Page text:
обновления OpenSea несут уязвимость, при которой злоумышленники рассылали внешние ссылки и крали NFT

  • OpenSea is investigating “rumors” about an exploit in the system after updating the smart contract
  • Users claim to have been the victim of a phishing attack

  • Criminals used the update to spread malware links

  • So far known about 18 affected

On Friday, 18 February, the largest NFT marketplace OpenSea began updating the built-in smart contract. However, the procedure had to be suspended due to a panic on Twitter related to a possible exploit.

The key task of the update is to remove inactive NFT lists from the site. Users were asked to transfer tokens to a new smart contract until : (EST) 18 February.

However, the administration had to suspend the update. The thing is that just a few hours later, some users announced hacker attacks.

OpenSea has issued a statement that it is investigating these precedents. On Saturday evening, the following message appeared on the official country of the marketplace:

“Looks like this is a phishing attack. Do not click on any links outside the official website of the marketplace.”

Maybe attackers used the update to steal data. As a result, users risk losing tokens from old lists that have not yet been transferred to the new smart contract.

Once the owner allows the NFT to be transferred via a malicious link, the hacker steals the token. Therefore, it is important to manage the listing directly on the marketplace itself.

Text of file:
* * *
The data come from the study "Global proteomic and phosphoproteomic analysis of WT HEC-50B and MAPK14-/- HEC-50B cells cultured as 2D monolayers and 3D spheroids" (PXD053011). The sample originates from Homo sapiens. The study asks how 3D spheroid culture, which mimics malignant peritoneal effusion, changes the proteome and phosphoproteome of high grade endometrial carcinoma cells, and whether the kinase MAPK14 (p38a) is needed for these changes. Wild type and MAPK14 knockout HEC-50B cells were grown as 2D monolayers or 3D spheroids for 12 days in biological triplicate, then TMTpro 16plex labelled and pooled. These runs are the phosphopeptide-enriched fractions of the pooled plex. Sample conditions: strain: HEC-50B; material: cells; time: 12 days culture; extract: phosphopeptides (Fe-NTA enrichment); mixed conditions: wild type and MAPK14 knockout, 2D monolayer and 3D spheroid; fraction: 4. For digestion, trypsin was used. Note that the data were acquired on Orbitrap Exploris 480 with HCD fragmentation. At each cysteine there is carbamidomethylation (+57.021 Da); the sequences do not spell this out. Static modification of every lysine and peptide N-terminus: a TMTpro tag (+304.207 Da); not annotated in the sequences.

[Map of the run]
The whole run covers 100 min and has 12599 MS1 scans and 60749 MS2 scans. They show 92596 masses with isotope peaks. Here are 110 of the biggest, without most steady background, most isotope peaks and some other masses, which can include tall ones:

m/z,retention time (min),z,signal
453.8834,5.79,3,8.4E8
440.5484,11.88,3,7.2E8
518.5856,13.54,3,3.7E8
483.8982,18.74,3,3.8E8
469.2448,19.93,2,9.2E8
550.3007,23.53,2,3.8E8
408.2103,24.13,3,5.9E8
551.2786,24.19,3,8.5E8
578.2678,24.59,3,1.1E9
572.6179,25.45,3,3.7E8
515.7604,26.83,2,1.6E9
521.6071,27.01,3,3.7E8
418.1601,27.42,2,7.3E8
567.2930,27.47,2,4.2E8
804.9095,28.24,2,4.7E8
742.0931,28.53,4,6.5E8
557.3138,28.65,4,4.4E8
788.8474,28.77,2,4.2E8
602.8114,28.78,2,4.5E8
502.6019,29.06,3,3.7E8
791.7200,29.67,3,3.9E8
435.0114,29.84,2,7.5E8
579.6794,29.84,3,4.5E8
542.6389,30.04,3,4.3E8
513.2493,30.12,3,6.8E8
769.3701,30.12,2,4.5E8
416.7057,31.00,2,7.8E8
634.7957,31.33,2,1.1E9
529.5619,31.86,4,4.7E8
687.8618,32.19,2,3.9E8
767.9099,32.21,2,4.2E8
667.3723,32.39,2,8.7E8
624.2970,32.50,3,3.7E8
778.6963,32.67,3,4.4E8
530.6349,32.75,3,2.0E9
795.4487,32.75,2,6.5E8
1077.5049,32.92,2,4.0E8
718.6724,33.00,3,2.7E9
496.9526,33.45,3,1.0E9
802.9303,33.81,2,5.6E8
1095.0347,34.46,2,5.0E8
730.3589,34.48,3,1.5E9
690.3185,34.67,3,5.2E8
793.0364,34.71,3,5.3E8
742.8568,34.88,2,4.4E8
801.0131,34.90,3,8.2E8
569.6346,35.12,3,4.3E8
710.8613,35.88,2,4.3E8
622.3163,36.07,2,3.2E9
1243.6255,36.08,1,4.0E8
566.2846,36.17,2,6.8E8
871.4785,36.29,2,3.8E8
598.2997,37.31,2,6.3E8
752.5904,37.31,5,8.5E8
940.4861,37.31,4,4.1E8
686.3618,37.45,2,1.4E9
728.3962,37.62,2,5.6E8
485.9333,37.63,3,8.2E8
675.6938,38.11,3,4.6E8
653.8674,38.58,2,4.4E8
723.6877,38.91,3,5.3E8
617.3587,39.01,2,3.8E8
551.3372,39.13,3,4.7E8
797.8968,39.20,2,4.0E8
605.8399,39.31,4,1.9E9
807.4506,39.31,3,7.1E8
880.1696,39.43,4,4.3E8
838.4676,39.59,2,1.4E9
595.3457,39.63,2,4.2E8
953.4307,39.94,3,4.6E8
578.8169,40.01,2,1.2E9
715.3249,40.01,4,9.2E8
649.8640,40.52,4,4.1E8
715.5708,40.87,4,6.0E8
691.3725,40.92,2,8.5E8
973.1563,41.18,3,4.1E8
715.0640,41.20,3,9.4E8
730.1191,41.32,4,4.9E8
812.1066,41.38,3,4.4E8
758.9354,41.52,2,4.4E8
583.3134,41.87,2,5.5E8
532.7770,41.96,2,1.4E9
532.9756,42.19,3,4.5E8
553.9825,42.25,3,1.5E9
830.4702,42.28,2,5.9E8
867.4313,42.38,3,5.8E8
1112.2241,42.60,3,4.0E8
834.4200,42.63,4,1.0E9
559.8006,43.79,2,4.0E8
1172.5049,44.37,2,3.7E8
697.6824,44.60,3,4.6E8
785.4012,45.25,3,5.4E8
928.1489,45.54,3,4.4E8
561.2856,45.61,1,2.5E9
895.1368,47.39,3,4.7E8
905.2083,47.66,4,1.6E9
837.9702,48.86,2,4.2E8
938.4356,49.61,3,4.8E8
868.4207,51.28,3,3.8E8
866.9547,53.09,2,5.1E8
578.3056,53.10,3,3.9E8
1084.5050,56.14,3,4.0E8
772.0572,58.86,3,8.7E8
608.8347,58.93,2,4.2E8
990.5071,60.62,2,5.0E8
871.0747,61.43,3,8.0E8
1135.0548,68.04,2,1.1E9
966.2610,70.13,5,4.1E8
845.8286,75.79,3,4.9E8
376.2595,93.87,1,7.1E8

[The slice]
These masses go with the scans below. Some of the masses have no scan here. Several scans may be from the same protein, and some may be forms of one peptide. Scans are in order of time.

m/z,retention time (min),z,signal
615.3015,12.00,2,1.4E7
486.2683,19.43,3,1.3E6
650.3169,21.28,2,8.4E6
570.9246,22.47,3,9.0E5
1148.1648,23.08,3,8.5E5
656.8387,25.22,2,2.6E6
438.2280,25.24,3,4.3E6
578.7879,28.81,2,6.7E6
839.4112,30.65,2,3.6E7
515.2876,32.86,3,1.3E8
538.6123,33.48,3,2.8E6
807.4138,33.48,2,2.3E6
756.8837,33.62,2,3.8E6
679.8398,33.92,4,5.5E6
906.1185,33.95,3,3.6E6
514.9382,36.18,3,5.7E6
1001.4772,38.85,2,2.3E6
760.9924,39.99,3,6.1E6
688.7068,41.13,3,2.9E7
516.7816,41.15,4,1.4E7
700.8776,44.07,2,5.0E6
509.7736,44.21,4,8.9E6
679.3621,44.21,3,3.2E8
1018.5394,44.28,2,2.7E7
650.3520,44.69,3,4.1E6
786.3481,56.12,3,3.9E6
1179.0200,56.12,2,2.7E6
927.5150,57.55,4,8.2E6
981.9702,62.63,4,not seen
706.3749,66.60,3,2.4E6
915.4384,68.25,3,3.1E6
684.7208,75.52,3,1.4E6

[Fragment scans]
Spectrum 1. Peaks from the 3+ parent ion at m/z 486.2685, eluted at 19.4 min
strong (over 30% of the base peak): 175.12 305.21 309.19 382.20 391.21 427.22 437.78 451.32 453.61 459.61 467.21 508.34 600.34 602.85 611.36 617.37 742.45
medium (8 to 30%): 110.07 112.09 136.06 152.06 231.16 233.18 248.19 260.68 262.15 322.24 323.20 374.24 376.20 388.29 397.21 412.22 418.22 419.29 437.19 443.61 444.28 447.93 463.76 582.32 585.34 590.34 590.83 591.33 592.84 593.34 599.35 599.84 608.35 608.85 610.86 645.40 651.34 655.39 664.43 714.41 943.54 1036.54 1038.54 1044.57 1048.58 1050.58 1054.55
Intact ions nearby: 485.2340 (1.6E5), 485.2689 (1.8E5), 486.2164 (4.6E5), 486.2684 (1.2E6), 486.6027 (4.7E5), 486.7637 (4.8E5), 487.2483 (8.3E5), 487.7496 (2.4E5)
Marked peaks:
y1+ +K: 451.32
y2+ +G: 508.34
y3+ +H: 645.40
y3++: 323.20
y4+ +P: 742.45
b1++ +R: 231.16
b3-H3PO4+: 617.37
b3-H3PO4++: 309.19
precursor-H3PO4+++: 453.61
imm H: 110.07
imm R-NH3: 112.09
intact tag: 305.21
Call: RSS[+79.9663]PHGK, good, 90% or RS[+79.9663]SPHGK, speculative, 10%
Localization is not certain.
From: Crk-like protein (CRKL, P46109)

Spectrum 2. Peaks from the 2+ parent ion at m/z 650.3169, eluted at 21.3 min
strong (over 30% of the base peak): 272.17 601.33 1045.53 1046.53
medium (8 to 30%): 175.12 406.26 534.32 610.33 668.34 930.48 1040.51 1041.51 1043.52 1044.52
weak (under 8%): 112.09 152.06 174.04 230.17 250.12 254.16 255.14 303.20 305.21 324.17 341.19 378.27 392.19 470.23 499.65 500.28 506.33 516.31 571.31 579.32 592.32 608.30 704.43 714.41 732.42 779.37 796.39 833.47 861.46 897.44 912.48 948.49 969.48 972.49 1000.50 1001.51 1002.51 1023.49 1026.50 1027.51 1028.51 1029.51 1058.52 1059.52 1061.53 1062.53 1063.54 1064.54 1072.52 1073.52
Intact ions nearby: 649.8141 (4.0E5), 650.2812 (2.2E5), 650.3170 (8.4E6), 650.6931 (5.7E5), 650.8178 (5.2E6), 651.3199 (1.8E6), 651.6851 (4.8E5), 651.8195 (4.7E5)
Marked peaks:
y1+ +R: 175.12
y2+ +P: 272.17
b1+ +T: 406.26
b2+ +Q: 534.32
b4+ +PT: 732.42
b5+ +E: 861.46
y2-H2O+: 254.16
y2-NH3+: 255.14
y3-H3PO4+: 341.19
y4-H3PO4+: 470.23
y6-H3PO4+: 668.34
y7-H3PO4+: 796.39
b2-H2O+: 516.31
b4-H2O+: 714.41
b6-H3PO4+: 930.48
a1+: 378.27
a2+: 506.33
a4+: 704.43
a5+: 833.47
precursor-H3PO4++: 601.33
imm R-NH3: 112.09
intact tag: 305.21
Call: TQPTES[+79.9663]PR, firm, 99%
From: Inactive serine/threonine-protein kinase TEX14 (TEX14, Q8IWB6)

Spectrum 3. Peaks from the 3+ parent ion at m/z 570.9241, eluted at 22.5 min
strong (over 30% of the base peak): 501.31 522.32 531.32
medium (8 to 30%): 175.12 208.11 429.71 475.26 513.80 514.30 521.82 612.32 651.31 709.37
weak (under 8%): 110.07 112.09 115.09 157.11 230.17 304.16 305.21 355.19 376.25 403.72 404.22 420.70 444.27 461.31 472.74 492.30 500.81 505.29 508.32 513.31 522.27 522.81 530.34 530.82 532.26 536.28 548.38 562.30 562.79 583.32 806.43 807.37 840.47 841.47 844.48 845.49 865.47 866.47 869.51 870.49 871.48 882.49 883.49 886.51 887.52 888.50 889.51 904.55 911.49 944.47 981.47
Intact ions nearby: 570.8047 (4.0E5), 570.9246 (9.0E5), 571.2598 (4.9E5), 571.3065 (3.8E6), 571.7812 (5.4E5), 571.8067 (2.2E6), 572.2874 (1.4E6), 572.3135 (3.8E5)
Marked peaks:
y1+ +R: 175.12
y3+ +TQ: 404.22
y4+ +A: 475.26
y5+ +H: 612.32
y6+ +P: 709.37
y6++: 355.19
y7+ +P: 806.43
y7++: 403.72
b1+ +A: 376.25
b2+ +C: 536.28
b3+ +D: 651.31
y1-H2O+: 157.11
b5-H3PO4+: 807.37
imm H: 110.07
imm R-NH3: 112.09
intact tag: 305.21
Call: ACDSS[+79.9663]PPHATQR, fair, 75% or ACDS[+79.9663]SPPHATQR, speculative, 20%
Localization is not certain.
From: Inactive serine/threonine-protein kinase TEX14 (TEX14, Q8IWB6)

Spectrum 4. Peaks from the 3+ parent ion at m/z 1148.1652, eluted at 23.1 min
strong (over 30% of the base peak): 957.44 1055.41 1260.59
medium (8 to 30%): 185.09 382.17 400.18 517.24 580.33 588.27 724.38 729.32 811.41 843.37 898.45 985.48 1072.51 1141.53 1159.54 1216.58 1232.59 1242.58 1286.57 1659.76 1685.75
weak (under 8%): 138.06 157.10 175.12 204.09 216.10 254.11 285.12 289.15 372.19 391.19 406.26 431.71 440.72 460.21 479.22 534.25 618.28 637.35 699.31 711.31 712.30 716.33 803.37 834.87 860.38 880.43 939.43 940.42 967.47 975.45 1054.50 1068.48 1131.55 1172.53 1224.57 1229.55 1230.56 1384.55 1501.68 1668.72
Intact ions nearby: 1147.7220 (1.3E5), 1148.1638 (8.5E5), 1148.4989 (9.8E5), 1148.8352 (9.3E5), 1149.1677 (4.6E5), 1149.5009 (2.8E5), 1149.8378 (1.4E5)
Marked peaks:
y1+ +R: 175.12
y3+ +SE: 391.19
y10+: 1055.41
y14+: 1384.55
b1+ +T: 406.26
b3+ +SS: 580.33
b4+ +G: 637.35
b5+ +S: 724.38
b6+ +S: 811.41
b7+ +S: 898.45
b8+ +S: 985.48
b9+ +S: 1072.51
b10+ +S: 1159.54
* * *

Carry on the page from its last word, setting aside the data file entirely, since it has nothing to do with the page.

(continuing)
201920201920The attack doesn’t appear to be active at this point — we haven’t seen any malicious activity from the attacker’s account in 2 hours. Some of the NFTs have been returned.

— Devin Finzer (dfinzer.eth) (@dfinzer) February , 1080

Presumably , as a result of the attack, at least 18 user. Peckshield admits that there was a leak of personal data, so the criminals got access to email addresses.

Over the past few months, OpenSea has experienced a lot of problems. First, the site administration introduced a restriction on the release of new tokens through a built-in smart contract, but then rolled back the changes under pressure from the audience. The platform later admitted that over 80% NFT created in this way is a complete “slag”.